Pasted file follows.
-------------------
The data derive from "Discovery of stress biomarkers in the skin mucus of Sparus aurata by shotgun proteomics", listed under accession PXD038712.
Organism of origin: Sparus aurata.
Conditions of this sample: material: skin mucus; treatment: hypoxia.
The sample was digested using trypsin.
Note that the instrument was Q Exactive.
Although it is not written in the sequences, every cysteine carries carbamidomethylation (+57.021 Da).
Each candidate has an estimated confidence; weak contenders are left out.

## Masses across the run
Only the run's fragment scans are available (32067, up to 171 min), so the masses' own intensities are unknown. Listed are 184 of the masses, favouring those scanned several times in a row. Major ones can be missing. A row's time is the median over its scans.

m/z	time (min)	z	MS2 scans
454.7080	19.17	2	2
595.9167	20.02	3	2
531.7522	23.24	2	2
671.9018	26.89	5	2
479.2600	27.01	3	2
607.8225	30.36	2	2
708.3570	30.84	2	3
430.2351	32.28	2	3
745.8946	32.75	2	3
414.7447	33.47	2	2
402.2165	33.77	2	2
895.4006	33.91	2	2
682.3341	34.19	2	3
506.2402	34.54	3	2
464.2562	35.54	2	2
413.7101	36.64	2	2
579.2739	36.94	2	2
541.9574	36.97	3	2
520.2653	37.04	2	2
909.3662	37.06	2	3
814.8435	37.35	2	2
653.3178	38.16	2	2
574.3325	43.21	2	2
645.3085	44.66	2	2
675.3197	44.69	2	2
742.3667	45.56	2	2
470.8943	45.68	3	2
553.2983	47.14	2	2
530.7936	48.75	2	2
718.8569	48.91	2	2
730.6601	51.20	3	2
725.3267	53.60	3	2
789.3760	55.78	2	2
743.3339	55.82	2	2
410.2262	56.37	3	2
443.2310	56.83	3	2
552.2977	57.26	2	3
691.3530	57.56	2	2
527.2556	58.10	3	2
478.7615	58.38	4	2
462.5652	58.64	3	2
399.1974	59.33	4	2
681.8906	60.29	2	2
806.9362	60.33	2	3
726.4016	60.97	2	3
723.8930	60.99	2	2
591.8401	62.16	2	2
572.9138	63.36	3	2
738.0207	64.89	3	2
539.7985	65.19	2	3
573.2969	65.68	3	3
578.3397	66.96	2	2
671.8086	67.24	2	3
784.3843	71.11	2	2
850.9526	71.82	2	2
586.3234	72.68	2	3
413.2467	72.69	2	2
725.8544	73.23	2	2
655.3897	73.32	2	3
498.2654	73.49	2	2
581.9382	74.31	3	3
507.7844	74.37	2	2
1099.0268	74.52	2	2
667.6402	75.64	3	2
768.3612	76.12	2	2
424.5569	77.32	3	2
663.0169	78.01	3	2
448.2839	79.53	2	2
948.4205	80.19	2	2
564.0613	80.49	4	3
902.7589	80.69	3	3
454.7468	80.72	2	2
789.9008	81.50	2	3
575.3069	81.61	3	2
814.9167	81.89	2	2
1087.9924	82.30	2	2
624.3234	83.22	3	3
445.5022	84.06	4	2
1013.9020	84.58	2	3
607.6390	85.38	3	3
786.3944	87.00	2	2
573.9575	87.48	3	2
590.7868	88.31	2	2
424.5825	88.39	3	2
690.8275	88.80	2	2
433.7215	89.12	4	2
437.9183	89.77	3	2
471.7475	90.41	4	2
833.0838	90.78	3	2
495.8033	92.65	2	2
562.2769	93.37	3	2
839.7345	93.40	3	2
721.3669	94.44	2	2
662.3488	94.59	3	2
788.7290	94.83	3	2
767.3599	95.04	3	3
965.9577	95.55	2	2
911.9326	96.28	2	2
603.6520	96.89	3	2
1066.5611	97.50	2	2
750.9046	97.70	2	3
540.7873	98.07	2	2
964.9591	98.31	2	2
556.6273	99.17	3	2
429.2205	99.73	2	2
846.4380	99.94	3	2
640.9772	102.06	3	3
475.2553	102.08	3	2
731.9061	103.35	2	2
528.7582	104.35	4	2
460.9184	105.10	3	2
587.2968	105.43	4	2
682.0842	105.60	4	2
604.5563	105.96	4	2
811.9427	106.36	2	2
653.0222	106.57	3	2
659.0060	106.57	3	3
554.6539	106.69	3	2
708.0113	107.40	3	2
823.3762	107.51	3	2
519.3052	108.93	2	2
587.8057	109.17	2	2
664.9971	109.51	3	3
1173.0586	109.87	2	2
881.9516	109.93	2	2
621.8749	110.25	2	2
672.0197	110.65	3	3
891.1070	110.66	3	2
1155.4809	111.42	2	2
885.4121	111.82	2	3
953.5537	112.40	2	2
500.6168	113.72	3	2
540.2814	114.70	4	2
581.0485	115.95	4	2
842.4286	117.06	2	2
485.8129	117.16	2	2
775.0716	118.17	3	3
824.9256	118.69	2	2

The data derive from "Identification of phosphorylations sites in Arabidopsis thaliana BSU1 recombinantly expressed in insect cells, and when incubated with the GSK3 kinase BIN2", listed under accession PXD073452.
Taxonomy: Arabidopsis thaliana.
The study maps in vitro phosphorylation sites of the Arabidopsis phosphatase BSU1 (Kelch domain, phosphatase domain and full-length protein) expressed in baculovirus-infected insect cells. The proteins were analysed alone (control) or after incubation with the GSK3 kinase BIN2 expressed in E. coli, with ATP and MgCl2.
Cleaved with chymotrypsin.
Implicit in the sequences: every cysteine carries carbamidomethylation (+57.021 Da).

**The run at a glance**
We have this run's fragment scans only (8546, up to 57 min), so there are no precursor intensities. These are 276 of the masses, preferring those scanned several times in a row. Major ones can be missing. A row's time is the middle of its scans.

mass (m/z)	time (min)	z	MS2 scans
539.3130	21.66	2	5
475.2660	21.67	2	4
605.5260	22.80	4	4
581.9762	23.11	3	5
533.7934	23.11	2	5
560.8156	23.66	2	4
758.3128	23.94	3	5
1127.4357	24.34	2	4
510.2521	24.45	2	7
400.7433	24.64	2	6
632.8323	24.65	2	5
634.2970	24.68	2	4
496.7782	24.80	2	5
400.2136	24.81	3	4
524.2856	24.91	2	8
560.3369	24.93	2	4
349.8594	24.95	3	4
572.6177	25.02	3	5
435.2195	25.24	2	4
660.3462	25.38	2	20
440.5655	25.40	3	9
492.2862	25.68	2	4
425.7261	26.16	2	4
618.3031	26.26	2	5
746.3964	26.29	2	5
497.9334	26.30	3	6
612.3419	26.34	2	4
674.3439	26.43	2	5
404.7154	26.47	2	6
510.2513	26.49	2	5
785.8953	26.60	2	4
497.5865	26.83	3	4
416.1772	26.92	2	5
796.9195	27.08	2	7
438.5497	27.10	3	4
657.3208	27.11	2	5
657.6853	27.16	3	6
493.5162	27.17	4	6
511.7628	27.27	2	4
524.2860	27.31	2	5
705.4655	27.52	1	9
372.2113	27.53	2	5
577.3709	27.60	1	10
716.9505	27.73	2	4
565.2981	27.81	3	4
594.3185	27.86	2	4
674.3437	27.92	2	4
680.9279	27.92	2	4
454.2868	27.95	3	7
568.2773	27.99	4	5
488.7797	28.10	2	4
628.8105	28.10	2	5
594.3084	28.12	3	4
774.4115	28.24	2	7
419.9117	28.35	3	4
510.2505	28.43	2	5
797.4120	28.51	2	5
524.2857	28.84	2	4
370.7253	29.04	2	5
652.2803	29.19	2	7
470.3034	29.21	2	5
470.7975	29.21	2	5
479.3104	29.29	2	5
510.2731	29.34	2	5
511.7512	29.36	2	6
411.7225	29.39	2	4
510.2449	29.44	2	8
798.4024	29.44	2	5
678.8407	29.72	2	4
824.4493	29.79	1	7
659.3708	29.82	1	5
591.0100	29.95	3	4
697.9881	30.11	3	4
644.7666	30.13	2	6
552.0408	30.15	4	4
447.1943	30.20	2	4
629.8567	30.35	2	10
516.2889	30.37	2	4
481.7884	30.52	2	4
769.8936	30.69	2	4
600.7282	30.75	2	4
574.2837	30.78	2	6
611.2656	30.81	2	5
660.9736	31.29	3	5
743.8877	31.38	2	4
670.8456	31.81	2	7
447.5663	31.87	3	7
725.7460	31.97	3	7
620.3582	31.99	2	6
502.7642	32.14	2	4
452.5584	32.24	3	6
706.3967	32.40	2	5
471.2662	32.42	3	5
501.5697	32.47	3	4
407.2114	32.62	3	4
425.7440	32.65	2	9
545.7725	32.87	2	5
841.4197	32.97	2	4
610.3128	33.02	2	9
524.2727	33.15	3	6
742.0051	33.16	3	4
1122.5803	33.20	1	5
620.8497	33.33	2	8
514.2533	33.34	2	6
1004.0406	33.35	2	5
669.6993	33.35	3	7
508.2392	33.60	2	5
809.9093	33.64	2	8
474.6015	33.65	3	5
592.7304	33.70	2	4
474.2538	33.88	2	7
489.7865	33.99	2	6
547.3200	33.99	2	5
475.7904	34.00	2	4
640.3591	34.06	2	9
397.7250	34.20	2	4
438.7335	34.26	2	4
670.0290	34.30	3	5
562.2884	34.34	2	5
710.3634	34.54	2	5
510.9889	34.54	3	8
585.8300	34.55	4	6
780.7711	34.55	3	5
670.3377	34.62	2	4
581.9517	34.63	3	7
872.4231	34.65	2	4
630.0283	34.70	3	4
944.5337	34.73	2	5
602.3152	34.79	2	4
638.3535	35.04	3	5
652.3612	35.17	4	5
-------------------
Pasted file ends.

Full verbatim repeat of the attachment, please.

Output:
The data derive from "Discovery of stress biomarkers in the skin mucus of Sparus aurata by shotgun proteomics", listed under accession PXD038712.
Organism of origin: Sparus aurata.
Conditions of this sample: material: skin mucus; treatment: hypoxia.
The sample was digested using trypsin.
Note that the instrument was Q Exactive.
Although it is not written in the sequences, every cysteine carries carbamidomethylation (+57.021 Da).
Each candidate has an estimated confidence; weak contenders are left out.

## Masses across the run
Only the run's fragment scans are available (32067, up to 171 min), so the masses' own intensities are unknown. Listed are 184 of the masses, favouring those scanned several times in a row. Major ones can be missing. A row's time is the median over its scans.

m/z	time (min)	z	MS2 scans
454.7080	19.17	2	2
595.9167	20.02	3	2
531.7522	23.24	2	2
671.9018	26.89	5	2
479.2600	27.01	3	2
607.8225	30.36	2	2
708.3570	30.84	2	3
430.2351	32.28	2	3
745.8946	32.75	2	3
414.7447	33.47	2	2
402.2165	33.77	2	2
895.4006	33.91	2	2
682.3341	34.19	2	3
506.2402	34.54	3	2
464.2562	35.54	2	2
413.7101	36.64	2	2
579.2739	36.94	2	2
541.9574	36.97	3	2
520.2653	37.04	2	2
909.3662	37.06	2	3
814.8435	37.35	2	2
653.3178	38.16	2	2
574.3325	43.21	2	2
645.3085	44.66	2	2
675.3197	44.69	2	2
742.3667	45.56	2	2
470.8943	45.68	3	2
553.2983	47.14	2	2
530.7936	48.75	2	2
718.8569	48.91	2	2
730.6601	51.20	3	2
725.3267	53.60	3	2
789.3760	55.78	2	2
743.3339	55.82	2	2
410.2262	56.37	3	2
443.2310	56.83	3	2
552.2977	57.26	2	3
691.3530	57.56	2	2
527.2556	58.10	3	2
478.7615	58.38	4	2
462.5652	58.64	3	2
399.1974	59.33	4	2
681.8906	60.29	2	2
806.9362	60.33	2	3
726.4016	60.97	2	3
723.8930	60.99	2	2
591.8401	62.16	2	2
572.9138	63.36	3	2
738.0207	64.89	3	2
539.7985	65.19	2	3
573.2969	65.68	3	3
578.3397	66.96	2	2
671.8086	67.24	2	3
784.3843	71.11	2	2
850.9526	71.82	2	2
586.3234	72.68	2	3
413.2467	72.69	2	2
725.8544	73.23	2	2
655.3897	73.32	2	3
498.2654	73.49	2	2
581.9382	74.31	3	3
507.7844	74.37	2	2
1099.0268	74.52	2	2
667.6402	75.64	3	2
768.3612	76.12	2	2
424.5569	77.32	3	2
663.0169	78.01	3	2
448.2839	79.53	2	2
948.4205	80.19	2	2
564.0613	80.49	4	3
902.7589	80.69	3	3
454.7468	80.72	2	2
789.9008	81.50	2	3
575.3069	81.61	3	2
814.9167	81.89	2	2
1087.9924	82.30	2	2
624.3234	83.22	3	3
445.5022	84.06	4	2
1013.9020	84.58	2	3
607.6390	85.38	3	3
786.3944	87.00	2	2
573.9575	87.48	3	2
590.7868	88.31	2	2
424.5825	88.39	3	2
690.8275	88.80	2	2
433.7215	89.12	4	2
437.9183	89.77	3	2
471.7475	90.41	4	2
833.0838	90.78	3	2
495.8033	92.65	2	2
562.2769	93.37	3	2
839.7345	93.40	3	2
721.3669	94.44	2	2
662.3488	94.59	3	2
788.7290	94.83	3	2
767.3599	95.04	3	3
965.9577	95.55	2	2
911.9326	96.28	2	2
603.6520	96.89	3	2
1066.5611	97.50	2	2
750.9046	97.70	2	3
540.7873	98.07	2	2
964.9591	98.31	2	2
556.6273	99.17	3	2
429.2205	99.73	2	2
846.4380	99.94	3	2
640.9772	102.06	3	3
475.2553	102.08	3	2
731.9061	103.35	2	2
528.7582	104.35	4	2
460.9184	105.10	3	2
587.2968	105.43	4	2
682.0842	105.60	4	2
604.5563	105.96	4	2
811.9427	106.36	2	2
653.0222	106.57	3	2
659.0060	106.57	3	3
554.6539	106.69	3	2
708.0113	107.40	3	2
823.3762	107.51	3	2
519.3052	108.93	2	2
587.8057	109.17	2	2
664.9971	109.51	3	3
1173.0586	109.87	2	2
881.9516	109.93	2	2
621.8749	110.25	2	2
672.0197	110.65	3	3
891.1070	110.66	3	2
1155.4809	111.42	2	2
885.4121	111.82	2	3
953.5537	112.40	2	2
500.6168	113.72	3	2
540.2814	114.70	4	2
581.0485	115.95	4	2
842.4286	117.06	2	2
485.8129	117.16	2	2
775.0716	118.17	3	3
824.9256	118.69	2	2

The data derive from "Identification of phosphorylations sites in Arabidopsis thaliana BSU1 recombinantly expressed in insect cells, and when incubated with the GSK3 kinase BIN2", listed under accession PXD073452.
Taxonomy: Arabidopsis thaliana.
The study maps in vitro phosphorylation sites of the Arabidopsis phosphatase BSU1 (Kelch domain, phosphatase domain and full-length protein) expressed in baculovirus-infected insect cells. The proteins were analysed alone (control) or after incubation with the GSK3 kinase BIN2 expressed in E. coli, with ATP and MgCl2.
Cleaved with chymotrypsin.
Implicit in the sequences: every cysteine carries carbamidomethylation (+57.021 Da).

**The run at a glance**
We have this run's fragment scans only (8546, up to 57 min), so there are no precursor intensities. These are 276 of the masses, preferring those scanned several times in a row. Major ones can be missing. A row's time is the middle of its scans.

mass (m/z)	time (min)	z	MS2 scans
539.3130	21.66	2	5
475.2660	21.67	2	4
605.5260	22.80	4	4
581.9762	23.11	3	5
533.7934	23.11	2	5
560.8156	23.66	2	4
758.3128	23.94	3	5
1127.4357	24.34	2	4
510.2521	24.45	2	7
400.7433	24.64	2	6
632.8323	24.65	2	5
634.2970	24.68	2	4
496.7782	24.80	2	5
400.2136	24.81	3	4
524.2856	24.91	2	8
560.3369	24.93	2	4
349.8594	24.95	3	4
572.6177	25.02	3	5
435.2195	25.24	2	4
660.3462	25.38	2	20
440.5655	25.40	3	9
492.2862	25.68	2	4
425.7261	26.16	2	4
618.3031	26.26	2	5
746.3964	26.29	2	5
497.9334	26.30	3	6
612.3419	26.34	2	4
674.3439	26.43	2	5
404.7154	26.47	2	6
510.2513	26.49	2	5
785.8953	26.60	2	4
497.5865	26.83	3	4
416.1772	26.92	2	5
796.9195	27.08	2	7
438.5497	27.10	3	4
657.3208	27.11	2	5
657.6853	27.16	3	6
493.5162	27.17	4	6
511.7628	27.27	2	4
524.2860	27.31	2	5
705.4655	27.52	1	9
372.2113	27.53	2	5
577.3709	27.60	1	10
716.9505	27.73	2	4
565.2981	27.81	3	4
594.3185	27.86	2	4
674.3437	27.92	2	4
680.9279	27.92	2	4
454.2868	27.95	3	7
568.2773	27.99	4	5
488.7797	28.10	2	4
628.8105	28.10	2	5
594.3084	28.12	3	4
774.4115	28.24	2	7
419.9117	28.35	3	4
510.2505	28.43	2	5
797.4120	28.51	2	5
524.2857	28.84	2	4
370.7253	29.04	2	5
652.2803	29.19	2	7
470.3034	29.21	2	5
470.7975	29.21	2	5
479.3104	29.29	2	5
510.2731	29.34	2	5
511.7512	29.36	2	6
411.7225	29.39	2	4
510.2449	29.44	2	8
798.4024	29.44	2	5
678.8407	29.72	2	4
824.4493	29.79	1	7
659.3708	29.82	1	5
591.0100	29.95	3	4
697.9881	30.11	3	4
644.7666	30.13	2	6
552.0408	30.15	4	4
447.1943	30.20	2	4
629.8567	30.35	2	10
516.2889	30.37	2	4
481.7884	30.52	2	4
769.8936	30.69	2	4
600.7282	30.75	2	4
574.2837	30.78	2	6
611.2656	30.81	2	5
660.9736	31.29	3	5
743.8877	31.38	2	4
670.8456	31.81	2	7
447.5663	31.87	3	7
725.7460	31.97	3	7
620.3582	31.99	2	6
502.7642	32.14	2	4
452.5584	32.24	3	6
706.3967	32.40	2	5
471.2662	32.42	3	5
501.5697	32.47	3	4
407.2114	32.62	3	4
425.7440	32.65	2	9
545.7725	32.87	2	5
841.4197	32.97	2	4
610.3128	33.02	2	9
524.2727	33.15	3	6
742.0051	33.16	3	4
1122.5803	33.20	1	5
620.8497	33.33	2	8
514.2533	33.34	2	6
1004.0406	33.35	2	5
669.6993	33.35	3	7
508.2392	33.60	2	5
809.9093	33.64	2	8
474.6015	33.65	3	5
592.7304	33.70	2	4
474.2538	33.88	2	7
489.7865	33.99	2	6
547.3200	33.99	2	5
475.7904	34.00	2	4
640.3591	34.06	2	9
397.7250	34.20	2	4
438.7335	34.26	2	4
670.0290	34.30	3	5
562.2884	34.34	2	5
710.3634	34.54	2	5
510.9889	34.54	3	8
585.8300	34.55	4	6
780.7711	34.55	3	5
670.3377	34.62	2	4
581.9517	34.63	3	7
872.4231	34.65	2	4
630.0283	34.70	3	4
944.5337	34.73	2	5
602.3152	34.79	2	4
638.3535	35.04	3	5
652.3612	35.17	4	5